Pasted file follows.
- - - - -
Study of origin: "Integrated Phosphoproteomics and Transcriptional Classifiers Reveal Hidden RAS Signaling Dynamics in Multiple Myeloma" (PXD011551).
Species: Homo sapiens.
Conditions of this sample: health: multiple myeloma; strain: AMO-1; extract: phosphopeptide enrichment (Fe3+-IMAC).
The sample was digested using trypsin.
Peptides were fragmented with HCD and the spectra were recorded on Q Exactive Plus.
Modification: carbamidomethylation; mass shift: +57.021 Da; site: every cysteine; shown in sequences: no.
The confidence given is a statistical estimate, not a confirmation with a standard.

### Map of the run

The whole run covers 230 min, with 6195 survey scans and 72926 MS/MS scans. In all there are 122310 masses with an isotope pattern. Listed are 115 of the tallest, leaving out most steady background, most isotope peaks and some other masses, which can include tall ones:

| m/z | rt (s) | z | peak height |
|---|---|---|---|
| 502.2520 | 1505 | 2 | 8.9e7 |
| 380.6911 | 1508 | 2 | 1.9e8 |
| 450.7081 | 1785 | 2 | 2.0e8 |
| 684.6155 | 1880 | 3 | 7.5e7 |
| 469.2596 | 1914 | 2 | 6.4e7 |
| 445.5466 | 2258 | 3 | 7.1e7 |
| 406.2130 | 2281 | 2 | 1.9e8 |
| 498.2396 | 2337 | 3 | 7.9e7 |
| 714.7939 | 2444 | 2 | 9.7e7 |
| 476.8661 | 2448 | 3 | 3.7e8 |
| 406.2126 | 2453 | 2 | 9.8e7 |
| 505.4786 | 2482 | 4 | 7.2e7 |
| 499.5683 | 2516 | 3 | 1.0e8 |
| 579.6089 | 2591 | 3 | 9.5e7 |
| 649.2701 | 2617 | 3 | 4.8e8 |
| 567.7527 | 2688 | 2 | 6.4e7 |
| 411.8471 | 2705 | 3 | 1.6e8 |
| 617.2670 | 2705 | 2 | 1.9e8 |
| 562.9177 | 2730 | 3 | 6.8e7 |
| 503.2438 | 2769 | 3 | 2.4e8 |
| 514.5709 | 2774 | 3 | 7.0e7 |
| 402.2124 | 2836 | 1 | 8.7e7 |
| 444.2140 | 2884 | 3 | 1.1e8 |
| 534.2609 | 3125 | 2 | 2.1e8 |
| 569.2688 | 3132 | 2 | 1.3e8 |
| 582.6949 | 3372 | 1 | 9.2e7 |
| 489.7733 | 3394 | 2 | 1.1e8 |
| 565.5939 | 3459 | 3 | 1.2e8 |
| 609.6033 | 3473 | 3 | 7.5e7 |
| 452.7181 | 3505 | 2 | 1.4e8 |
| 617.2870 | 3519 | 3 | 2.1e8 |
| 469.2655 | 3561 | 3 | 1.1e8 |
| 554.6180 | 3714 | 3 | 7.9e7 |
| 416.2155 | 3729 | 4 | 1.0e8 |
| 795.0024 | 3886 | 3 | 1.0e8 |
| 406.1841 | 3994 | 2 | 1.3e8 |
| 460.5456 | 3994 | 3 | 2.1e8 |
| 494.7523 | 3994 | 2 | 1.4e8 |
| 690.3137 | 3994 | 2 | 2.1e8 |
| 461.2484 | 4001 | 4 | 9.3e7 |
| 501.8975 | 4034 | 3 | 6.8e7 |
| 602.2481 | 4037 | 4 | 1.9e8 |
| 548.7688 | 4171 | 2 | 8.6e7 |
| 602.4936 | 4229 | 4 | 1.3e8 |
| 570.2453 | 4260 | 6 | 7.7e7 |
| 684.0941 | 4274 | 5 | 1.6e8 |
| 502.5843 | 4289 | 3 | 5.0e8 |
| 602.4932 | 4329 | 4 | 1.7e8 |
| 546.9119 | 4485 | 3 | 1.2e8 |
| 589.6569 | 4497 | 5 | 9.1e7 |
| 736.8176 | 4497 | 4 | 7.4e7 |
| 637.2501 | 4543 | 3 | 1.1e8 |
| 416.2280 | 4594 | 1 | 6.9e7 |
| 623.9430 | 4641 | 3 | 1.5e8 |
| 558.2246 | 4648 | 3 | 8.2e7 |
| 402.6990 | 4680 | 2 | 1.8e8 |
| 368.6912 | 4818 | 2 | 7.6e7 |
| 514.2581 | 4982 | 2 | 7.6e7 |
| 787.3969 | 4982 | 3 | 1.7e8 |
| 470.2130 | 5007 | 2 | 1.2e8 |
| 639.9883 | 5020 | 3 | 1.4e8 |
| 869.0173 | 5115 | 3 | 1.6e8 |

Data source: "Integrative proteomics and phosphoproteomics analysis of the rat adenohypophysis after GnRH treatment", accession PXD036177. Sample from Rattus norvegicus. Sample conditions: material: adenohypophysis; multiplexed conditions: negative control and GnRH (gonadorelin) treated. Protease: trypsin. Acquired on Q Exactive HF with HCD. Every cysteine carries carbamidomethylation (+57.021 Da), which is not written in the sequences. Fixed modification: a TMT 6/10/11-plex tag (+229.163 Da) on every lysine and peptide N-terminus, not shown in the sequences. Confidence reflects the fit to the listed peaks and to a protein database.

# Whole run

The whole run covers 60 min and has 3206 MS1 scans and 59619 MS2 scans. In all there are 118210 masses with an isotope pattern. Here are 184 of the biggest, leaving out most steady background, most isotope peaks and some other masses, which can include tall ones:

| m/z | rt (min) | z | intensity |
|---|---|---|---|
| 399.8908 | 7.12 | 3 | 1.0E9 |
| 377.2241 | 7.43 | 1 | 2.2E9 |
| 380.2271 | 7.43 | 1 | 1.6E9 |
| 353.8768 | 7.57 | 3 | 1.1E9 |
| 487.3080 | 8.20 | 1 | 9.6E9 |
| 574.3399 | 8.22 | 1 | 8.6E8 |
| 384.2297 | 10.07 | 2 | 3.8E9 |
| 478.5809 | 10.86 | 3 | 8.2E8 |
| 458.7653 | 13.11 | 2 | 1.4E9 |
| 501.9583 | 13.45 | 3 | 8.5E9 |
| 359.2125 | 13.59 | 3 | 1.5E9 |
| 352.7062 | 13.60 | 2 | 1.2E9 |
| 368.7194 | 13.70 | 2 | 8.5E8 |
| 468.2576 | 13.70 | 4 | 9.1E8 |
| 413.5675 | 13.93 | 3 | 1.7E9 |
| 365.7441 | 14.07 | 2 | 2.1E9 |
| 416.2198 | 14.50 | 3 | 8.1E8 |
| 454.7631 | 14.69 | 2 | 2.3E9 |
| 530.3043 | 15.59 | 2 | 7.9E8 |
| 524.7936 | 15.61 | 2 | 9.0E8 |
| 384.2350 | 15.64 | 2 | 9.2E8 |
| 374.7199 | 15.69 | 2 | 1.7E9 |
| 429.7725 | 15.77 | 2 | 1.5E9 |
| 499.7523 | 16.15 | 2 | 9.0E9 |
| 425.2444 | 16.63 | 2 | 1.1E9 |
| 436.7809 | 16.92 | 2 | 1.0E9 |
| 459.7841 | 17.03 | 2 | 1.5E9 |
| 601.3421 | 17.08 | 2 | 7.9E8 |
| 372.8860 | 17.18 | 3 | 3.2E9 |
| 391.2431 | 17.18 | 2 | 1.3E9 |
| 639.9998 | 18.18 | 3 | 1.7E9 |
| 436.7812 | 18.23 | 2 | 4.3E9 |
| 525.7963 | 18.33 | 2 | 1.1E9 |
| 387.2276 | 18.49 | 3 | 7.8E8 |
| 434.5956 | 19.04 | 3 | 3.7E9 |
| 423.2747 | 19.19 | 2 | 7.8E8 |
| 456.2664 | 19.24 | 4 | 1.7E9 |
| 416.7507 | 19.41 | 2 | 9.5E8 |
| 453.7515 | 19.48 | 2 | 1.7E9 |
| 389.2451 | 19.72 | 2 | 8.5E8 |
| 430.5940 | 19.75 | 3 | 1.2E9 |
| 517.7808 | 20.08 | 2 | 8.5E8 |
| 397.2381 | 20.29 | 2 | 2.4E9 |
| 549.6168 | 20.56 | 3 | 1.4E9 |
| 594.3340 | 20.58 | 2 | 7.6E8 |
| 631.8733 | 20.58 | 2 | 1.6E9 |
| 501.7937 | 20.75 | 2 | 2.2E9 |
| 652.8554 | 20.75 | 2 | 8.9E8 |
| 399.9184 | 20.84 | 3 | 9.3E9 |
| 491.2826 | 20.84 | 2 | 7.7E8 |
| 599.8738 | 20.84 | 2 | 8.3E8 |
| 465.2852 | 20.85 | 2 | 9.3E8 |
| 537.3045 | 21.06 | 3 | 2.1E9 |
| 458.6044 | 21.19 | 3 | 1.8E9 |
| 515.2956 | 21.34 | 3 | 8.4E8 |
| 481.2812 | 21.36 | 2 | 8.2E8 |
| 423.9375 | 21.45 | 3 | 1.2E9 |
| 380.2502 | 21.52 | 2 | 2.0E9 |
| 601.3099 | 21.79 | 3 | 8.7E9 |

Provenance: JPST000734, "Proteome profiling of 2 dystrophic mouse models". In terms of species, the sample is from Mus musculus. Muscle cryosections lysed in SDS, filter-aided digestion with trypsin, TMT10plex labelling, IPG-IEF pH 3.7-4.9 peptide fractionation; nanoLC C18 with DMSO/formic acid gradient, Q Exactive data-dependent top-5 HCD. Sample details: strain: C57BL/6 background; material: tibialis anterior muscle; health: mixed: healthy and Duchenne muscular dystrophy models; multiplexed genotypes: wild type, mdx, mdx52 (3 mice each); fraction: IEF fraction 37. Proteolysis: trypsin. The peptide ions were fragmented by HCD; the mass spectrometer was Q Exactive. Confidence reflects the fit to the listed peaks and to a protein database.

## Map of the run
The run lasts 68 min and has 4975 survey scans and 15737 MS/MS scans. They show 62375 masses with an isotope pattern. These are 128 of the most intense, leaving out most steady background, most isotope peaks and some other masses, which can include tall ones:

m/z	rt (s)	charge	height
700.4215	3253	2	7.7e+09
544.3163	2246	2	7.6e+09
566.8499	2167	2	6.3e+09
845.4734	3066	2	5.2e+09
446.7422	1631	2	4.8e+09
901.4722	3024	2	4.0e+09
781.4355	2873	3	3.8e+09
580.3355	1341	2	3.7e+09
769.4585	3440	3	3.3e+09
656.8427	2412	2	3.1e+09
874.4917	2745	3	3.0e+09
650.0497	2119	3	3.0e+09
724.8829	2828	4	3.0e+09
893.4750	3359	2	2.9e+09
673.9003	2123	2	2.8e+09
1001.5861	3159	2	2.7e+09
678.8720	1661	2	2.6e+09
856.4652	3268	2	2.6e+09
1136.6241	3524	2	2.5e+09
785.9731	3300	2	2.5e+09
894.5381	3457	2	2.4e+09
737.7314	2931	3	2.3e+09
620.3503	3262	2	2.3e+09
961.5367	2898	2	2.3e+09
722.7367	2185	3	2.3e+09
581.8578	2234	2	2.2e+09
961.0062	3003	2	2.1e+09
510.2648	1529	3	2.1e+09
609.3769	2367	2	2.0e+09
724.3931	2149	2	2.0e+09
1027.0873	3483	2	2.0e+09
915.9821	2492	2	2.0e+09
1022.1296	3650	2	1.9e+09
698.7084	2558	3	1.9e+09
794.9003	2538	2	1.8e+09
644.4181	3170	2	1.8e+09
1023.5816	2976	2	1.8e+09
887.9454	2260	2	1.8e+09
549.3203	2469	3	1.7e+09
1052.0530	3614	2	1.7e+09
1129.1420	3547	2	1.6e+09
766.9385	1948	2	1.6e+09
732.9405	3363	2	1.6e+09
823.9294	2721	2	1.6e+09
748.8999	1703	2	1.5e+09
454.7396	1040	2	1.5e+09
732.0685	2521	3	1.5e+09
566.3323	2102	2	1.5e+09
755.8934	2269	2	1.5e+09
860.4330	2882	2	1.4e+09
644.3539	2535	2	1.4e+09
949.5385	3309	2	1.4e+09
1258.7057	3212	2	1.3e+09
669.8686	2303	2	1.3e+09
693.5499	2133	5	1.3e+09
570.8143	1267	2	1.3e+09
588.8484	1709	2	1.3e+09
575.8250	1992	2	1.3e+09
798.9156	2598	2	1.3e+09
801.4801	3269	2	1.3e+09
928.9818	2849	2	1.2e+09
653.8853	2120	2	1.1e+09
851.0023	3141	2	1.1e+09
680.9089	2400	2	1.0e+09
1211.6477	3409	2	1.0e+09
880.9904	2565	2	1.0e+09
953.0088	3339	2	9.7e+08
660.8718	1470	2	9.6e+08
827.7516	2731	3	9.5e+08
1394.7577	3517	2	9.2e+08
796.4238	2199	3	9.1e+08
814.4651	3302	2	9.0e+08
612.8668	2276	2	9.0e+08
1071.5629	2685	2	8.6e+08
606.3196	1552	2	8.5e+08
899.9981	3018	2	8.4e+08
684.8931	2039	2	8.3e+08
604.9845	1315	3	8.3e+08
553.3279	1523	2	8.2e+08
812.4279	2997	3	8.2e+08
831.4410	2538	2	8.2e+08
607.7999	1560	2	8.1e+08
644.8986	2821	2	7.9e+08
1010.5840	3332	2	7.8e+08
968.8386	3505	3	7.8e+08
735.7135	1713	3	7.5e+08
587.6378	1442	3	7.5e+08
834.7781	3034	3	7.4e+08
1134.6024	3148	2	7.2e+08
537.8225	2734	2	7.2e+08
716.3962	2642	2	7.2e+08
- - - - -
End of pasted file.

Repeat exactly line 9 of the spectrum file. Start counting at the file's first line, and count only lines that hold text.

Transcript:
The whole run covers 230 min, with 6195 survey scans and 72926 MS/MS scans. In all there are 122310 masses with an isotope pattern. Listed are 115 of the tallest, leaving out most steady background, most isotope peaks and some other masses, which can include tall ones: